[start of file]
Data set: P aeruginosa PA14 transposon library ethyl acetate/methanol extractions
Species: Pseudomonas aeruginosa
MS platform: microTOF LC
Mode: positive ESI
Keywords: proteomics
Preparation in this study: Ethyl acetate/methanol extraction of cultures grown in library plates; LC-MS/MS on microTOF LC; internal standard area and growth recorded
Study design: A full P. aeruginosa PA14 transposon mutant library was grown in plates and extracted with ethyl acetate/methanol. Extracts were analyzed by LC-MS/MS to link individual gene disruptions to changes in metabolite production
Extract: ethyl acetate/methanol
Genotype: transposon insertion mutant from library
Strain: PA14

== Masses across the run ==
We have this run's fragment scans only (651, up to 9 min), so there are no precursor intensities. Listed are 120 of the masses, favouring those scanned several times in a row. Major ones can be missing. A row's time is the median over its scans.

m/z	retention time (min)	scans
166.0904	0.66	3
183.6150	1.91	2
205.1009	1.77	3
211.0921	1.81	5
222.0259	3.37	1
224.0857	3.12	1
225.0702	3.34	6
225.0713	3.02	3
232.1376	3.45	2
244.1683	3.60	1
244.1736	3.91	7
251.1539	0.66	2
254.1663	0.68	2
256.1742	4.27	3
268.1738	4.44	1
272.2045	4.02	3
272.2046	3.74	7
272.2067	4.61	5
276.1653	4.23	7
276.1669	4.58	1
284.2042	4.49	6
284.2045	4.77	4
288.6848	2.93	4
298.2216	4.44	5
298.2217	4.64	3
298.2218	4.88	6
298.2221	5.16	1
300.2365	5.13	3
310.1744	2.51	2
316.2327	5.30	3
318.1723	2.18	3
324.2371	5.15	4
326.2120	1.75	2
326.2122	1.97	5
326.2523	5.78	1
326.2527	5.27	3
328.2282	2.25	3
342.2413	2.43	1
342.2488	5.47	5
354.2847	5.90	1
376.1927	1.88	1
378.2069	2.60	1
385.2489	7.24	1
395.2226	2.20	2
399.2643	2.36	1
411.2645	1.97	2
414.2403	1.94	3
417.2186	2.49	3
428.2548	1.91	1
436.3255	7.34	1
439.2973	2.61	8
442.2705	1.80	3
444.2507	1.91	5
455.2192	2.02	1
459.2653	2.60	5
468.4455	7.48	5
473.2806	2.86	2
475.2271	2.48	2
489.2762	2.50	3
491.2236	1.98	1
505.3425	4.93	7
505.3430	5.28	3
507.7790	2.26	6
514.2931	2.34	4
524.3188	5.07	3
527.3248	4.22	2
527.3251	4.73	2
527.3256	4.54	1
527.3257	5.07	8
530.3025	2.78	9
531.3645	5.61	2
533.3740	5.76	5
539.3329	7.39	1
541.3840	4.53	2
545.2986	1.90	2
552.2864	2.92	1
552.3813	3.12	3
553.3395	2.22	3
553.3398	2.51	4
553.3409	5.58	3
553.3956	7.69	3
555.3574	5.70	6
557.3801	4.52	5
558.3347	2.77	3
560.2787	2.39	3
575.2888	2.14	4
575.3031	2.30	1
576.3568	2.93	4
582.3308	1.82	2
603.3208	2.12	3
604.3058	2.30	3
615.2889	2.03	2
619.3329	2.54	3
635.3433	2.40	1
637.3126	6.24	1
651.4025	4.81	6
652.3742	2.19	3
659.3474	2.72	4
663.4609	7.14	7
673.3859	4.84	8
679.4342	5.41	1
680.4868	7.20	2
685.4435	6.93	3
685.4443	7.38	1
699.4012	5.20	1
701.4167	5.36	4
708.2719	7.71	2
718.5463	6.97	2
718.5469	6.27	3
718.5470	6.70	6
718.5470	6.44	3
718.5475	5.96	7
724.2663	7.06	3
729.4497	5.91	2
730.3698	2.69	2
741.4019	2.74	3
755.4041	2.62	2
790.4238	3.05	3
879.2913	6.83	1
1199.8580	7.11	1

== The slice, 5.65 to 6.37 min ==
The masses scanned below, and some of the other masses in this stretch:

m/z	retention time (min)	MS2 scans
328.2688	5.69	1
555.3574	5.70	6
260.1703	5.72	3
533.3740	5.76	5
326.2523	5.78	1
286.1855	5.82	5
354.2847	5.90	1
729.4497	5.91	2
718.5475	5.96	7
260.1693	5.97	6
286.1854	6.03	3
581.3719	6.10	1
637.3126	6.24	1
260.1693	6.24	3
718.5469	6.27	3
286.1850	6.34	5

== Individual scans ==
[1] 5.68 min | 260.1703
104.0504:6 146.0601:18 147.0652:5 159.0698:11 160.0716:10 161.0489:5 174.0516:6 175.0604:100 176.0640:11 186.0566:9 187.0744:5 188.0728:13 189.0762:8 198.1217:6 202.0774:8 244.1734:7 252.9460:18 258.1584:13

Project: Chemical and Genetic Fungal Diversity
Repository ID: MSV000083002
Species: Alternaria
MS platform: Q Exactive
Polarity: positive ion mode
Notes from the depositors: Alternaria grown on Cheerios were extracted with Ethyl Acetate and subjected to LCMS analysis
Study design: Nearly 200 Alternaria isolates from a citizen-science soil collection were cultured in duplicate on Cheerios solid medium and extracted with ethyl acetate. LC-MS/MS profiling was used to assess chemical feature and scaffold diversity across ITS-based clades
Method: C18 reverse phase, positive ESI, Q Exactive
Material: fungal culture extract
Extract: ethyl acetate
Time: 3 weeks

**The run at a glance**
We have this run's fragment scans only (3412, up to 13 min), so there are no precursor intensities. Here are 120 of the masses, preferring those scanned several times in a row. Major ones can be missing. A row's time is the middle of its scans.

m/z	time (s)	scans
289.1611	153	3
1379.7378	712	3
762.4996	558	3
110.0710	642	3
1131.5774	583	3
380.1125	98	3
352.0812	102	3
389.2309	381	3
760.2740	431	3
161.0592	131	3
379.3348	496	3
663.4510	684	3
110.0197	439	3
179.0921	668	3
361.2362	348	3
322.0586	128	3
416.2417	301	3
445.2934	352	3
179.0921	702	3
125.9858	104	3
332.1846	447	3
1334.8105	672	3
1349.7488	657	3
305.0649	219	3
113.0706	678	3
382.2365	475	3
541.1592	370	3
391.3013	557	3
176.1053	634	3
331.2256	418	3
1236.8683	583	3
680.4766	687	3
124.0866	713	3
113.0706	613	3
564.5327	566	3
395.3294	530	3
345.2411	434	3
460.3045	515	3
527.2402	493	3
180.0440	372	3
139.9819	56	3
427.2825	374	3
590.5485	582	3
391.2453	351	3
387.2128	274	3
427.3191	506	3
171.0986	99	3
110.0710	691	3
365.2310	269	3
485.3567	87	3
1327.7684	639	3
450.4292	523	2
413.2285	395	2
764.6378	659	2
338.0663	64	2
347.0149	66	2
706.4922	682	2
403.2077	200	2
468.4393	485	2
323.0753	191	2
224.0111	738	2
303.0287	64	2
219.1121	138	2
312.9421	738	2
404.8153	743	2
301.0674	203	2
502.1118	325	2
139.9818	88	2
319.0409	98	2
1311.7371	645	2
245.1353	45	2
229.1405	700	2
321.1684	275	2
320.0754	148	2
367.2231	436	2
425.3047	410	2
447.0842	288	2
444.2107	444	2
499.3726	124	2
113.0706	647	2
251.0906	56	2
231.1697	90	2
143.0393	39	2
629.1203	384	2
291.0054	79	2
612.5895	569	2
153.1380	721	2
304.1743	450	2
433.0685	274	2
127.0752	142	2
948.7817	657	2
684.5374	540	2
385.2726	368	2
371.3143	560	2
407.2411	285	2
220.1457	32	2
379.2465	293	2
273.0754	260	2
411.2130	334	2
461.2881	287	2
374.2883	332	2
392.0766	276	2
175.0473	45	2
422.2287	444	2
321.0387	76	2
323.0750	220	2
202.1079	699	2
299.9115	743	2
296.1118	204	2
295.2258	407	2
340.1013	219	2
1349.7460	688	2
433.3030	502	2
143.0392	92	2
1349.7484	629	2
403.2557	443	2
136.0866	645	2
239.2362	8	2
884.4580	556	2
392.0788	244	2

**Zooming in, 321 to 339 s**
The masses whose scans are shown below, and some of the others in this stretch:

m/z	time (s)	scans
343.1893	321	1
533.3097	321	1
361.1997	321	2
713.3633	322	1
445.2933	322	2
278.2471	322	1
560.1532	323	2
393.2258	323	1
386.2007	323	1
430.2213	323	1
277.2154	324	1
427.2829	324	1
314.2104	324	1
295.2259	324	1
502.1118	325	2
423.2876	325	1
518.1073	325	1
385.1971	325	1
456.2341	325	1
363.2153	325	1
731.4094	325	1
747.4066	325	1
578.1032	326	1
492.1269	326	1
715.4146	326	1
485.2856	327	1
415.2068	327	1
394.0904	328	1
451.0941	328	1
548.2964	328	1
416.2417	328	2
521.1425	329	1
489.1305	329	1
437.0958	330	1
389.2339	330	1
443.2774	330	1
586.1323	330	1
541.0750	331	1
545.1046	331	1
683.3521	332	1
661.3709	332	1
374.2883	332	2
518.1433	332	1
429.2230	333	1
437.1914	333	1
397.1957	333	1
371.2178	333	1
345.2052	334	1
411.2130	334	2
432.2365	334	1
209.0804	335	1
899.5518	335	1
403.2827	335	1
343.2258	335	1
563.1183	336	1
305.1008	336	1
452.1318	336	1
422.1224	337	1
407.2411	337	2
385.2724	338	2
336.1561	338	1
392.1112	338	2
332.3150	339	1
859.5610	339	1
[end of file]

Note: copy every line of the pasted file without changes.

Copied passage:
Data set: P aeruginosa PA14 transposon library ethyl acetate/methanol extractions
Species: Pseudomonas aeruginosa
MS platform: microTOF LC
Mode: positive ESI
Keywords: proteomics
Preparation in this study: Ethyl acetate/methanol extraction of cultures grown in library plates; LC-MS/MS on microTOF LC; internal standard area and growth recorded
Study design: A full P. aeruginosa PA14 transposon mutant library was grown in plates and extracted with ethyl acetate/methanol. Extracts were analyzed by LC-MS/MS to link individual gene disruptions to changes in metabolite production
Extract: ethyl acetate/methanol
Genotype: transposon insertion mutant from library
Strain: PA14

== Masses across the run ==
We have this run's fragment scans only (651, up to 9 min), so there are no precursor intensities. Listed are 120 of the masses, favouring those scanned several times in a row. Major ones can be missing. A row's time is the median over its scans.

m/z	retention time (min)	scans
166.0904	0.66	3
183.6150	1.91	2
205.1009	1.77	3
211.0921	1.81	5
222.0259	3.37	1
224.0857	3.12	1
225.0702	3.34	6
225.0713	3.02	3
232.1376	3.45	2
244.1683	3.60	1
244.1736	3.91	7
251.1539	0.66	2
254.1663	0.68	2
256.1742	4.27	3
268.1738	4.44	1
272.2045	4.02	3
272.2046	3.74	7
272.2067	4.61	5
276.1653	4.23	7
276.1669	4.58	1
284.2042	4.49	6
284.2045	4.77	4
288.6848	2.93	4
298.2216	4.44	5
298.2217	4.64	3
298.2218	4.88	6
298.2221	5.16	1
300.2365	5.13	3
310.1744	2.51	2
316.2327	5.30	3
318.1723	2.18	3
324.2371	5.15	4
326.2120	1.75	2
326.2122	1.97	5
326.2523	5.78	1
326.2527	5.27	3
328.2282	2.25	3
342.2413	2.43	1
342.2488	5.47	5
354.2847	5.90	1
376.1927	1.88	1
378.2069	2.60	1
385.2489	7.24	1
395.2226	2.20	2
399.2643	2.36	1
411.2645	1.97	2
414.2403	1.94	3
417.2186	2.49	3
428.2548	1.91	1
436.3255	7.34	1
439.2973	2.61	8
442.2705	1.80	3
444.2507	1.91	5
455.2192	2.02	1
459.2653	2.60	5
468.4455	7.48	5
473.2806	2.86	2
475.2271	2.48	2
489.2762	2.50	3
491.2236	1.98	1
505.3425	4.93	7
505.3430	5.28	3
507.7790	2.26	6
514.2931	2.34	4
524.3188	5.07	3
527.3248	4.22	2
527.3251	4.73	2
527.3256	4.54	1
527.3257	5.07	8
530.3025	2.78	9
531.3645	5.61	2
533.3740	5.76	5
539.3329	7.39	1
541.3840	4.53	2
545.2986	1.90	2
552.2864	2.92	1
552.3813	3.12	3
553.3395	2.22	3
553.3398	2.51	4
553.3409	5.58	3
553.3956	7.69	3
555.3574	5.70	6
557.3801	4.52	5
558.3347	2.77	3
560.2787	2.39	3
575.2888	2.14	4
575.3031	2.30	1
576.3568	2.93	4
582.3308	1.82	2
603.3208	2.12	3
604.3058	2.30	3
615.2889	2.03	2
619.3329	2.54	3
635.3433	2.40	1
637.3126	6.24	1
651.4025	4.81	6
652.3742	2.19	3
659.3474	2.72	4
663.4609	7.14	7
673.3859	4.84	8
679.4342	5.41	1
680.4868	7.20	2
685.4435	6.93	3
685.4443	7.38	1
699.4012	5.20	1
701.4167	5.36	4
708.2719	7.71	2
718.5463	6.97	2
718.5469	6.27	3
718.5470	6.70	6
718.5470	6.44	3
718.5475	5.96	7
724.2663	7.06	3
729.4497	5.91	2
730.3698	2.69	2
741.4019	2.74	3
755.4041	2.62	2
790.4238	3.05	3
879.2913	6.83	1
1199.8580	7.11	1

== The slice, 5.65 to 6.37 min ==
The masses scanned below, and some of the other masses in this stretch:

m/z	retention time (min)	MS2 scans
328.2688	5.69	1
555.3574	5.70	6
260.1703	5.72	3
533.3740	5.76	5
326.2523	5.78	1
286.1855	5.82	5
354.2847	5.90	1
729.4497	5.91	2
718.5475	5.96	7
260.1693	5.97	6
286.1854	6.03	3
581.3719	6.10	1
637.3126	6.24	1
260.1693	6.24	3
718.5469	6.27	3
286.1850	6.34	5

== Individual scans ==
[1] 5.68 min | 260.1703
104.0504:6 146.0601:18 147.0652:5 159.0698:11 160.0716:10 161.0489:5 174.0516:6 175.0604:100 176.0640:11 186.0566:9 187.0744:5 188.0728:13 189.0762:8 198.1217:6 202.0774:8 244.1734:7 252.9460:18 258.1584:13

Project: Chemical and Genetic Fungal Diversity
Repository ID: MSV000083002
Species: Alternaria
MS platform: Q Exactive
Polarity: positive ion mode
Notes from the depositors: Alternaria grown on Cheerios were extracted with Ethyl Acetate and subjected to LCMS analysis
Study design: Nearly 200 Alternaria isolates from a citizen-science soil collection were cultured in duplicate on Cheerios solid medium and extracted with ethyl acetate. LC-MS/MS profiling was used to assess chemical feature and scaffold diversity across ITS-based clades
Method: C18 reverse phase, positive ESI, Q Exactive
Material: fungal culture extract
Extract: ethyl acetate
Time: 3 weeks

**The run at a glance**
We have this run's fragment scans only (3412, up to 13 min), so there are no precursor intensities. Here are 120 of the masses, preferring those scanned several times in a row. Major ones can be missing. A row's time is the middle of its scans.

m/z	time (s)	scans
289.1611	153	3
1379.7378	712	3
762.4996	558	3
110.0710	642	3
1131.5774	583	3
380.1125	98	3
352.0812	102	3
389.2309	381	3
760.2740	431	3
161.0592	131	3
379.3348	496	3
663.4510	684	3
110.0197	439	3
179.0921	668	3
361.2362	348	3
322.0586	128	3
416.2417	301	3
445.2934	352	3
179.0921	702	3
125.9858	104	3
332.1846	447	3
1334.8105	672	3
1349.7488	657	3
305.0649	219	3
113.0706	678	3
382.2365	475	3
541.1592	370	3
391.3013	557	3
176.1053	634	3
331.2256	418	3
1236.8683	583	3
680.4766	687	3
124.0866	713	3
113.0706	613	3
564.5327	566	3
395.3294	530	3
345.2411	434	3
460.3045	515	3
527.2402	493	3
180.0440	372	3
139.9819	56	3
427.2825	374	3
590.5485	582	3
391.2453	351	3
387.2128	274	3
427.3191	506	3
171.0986	99	3
110.0710	691	3
365.2310	269	3
485.3567	87	3
1327.7684	639	3
450.4292	523	2
413.2285	395	2
764.6378	659	2
338.0663	64	2
347.0149	66	2
706.4922	682	2
403.2077	200	2
468.4393	485	2
323.0753	191	2
224.0111	738	2
303.0287	64	2
219.1121	138	2
312.9421	738	2
404.8153	743	2
301.0674	203	2
502.1118	325	2
139.9818	88	2
319.0409	98	2
1311.7371	645	2
245.1353	45	2
229.1405	700	2
321.1684	275	2
320.0754	148	2
367.2231	436	2
425.3047	410	2
447.0842	288	2
444.2107	444	2
499.3726	124	2
113.0706	647	2
251.0906	56	2
231.1697	90	2
143.0393	39	2
629.1203	384	2
291.0054	79	2
612.5895	569	2
153.1380	721	2
304.1743	450	2
433.0685	274	2
127.0752	142	2
948.7817	657	2
684.5374	540	2
385.2726	368	2
371.3143	560	2
407.2411	285	2
220.1457	32	2
379.2465	293	2
273.0754	260	2
411.2130	334	2
461.2881	287	2
374.2883	332	2
392.0766	276	2
175.0473	45	2
422.2287	444	2
321.0387	76	2
323.0750	220	2
202.1079	699	2
299.9115	743	2
296.1118	204	2
295.2258	407	2
340.1013	219	2
1349.7460	688	2
433.3030	502	2
143.0392	92	2
1349.7484	629	2
403.2557	443	2
136.0866	645	2
239.2362	8	2
884.4580	556	2
392.0788	244	2

**Zooming in, 321 to 339 s**
The masses whose scans are shown below, and some of the others in this stretch:

m/z	time (s)	scans
343.1893	321	1
533.3097	321	1
361.1997	321	2
713.3633	322	1
445.2933	322	2
278.2471	322	1
560.1532	323	2
393.2258	323	1
386.2007	323	1
430.2213	323	1
277.2154	324	1
427.2829	324	1
314.2104	324	1
295.2259	324	1
502.1118	325	2
423.2876	325	1
518.1073	325	1
385.1971	325	1
456.2341	325	1
363.2153	325	1
731.4094	325	1
747.4066	325	1
578.1032	326	1
492.1269	326	1
715.4146	326	1
485.2856	327	1
415.2068	327	1
394.0904	328	1
451.0941	328	1
548.2964	328	1
416.2417	328	2
521.1425	329	1
489.1305	329	1
437.0958	330	1
389.2339	330	1
443.2774	330	1
586.1323	330	1
541.0750	331	1
545.1046	331	1
683.3521	332	1
661.3709	332	1
374.2883	332	2
518.1433	332	1
429.2230	333	1
437.1914	333	1
397.1957	333	1
371.2178	333	1
345.2052	334	1
411.2130	334	2
432.2365	334	1
209.0804	335	1
899.5518	335	1
403.2827	335	1
343.2258	335	1
563.1183	336	1
305.1008	336	1
452.1318	336	1
422.1224	337	1
407.2411	337	2
385.2724	338	2
336.1561	338	1
392.1112	338	2
332.3150	339	1
859.5610	339	1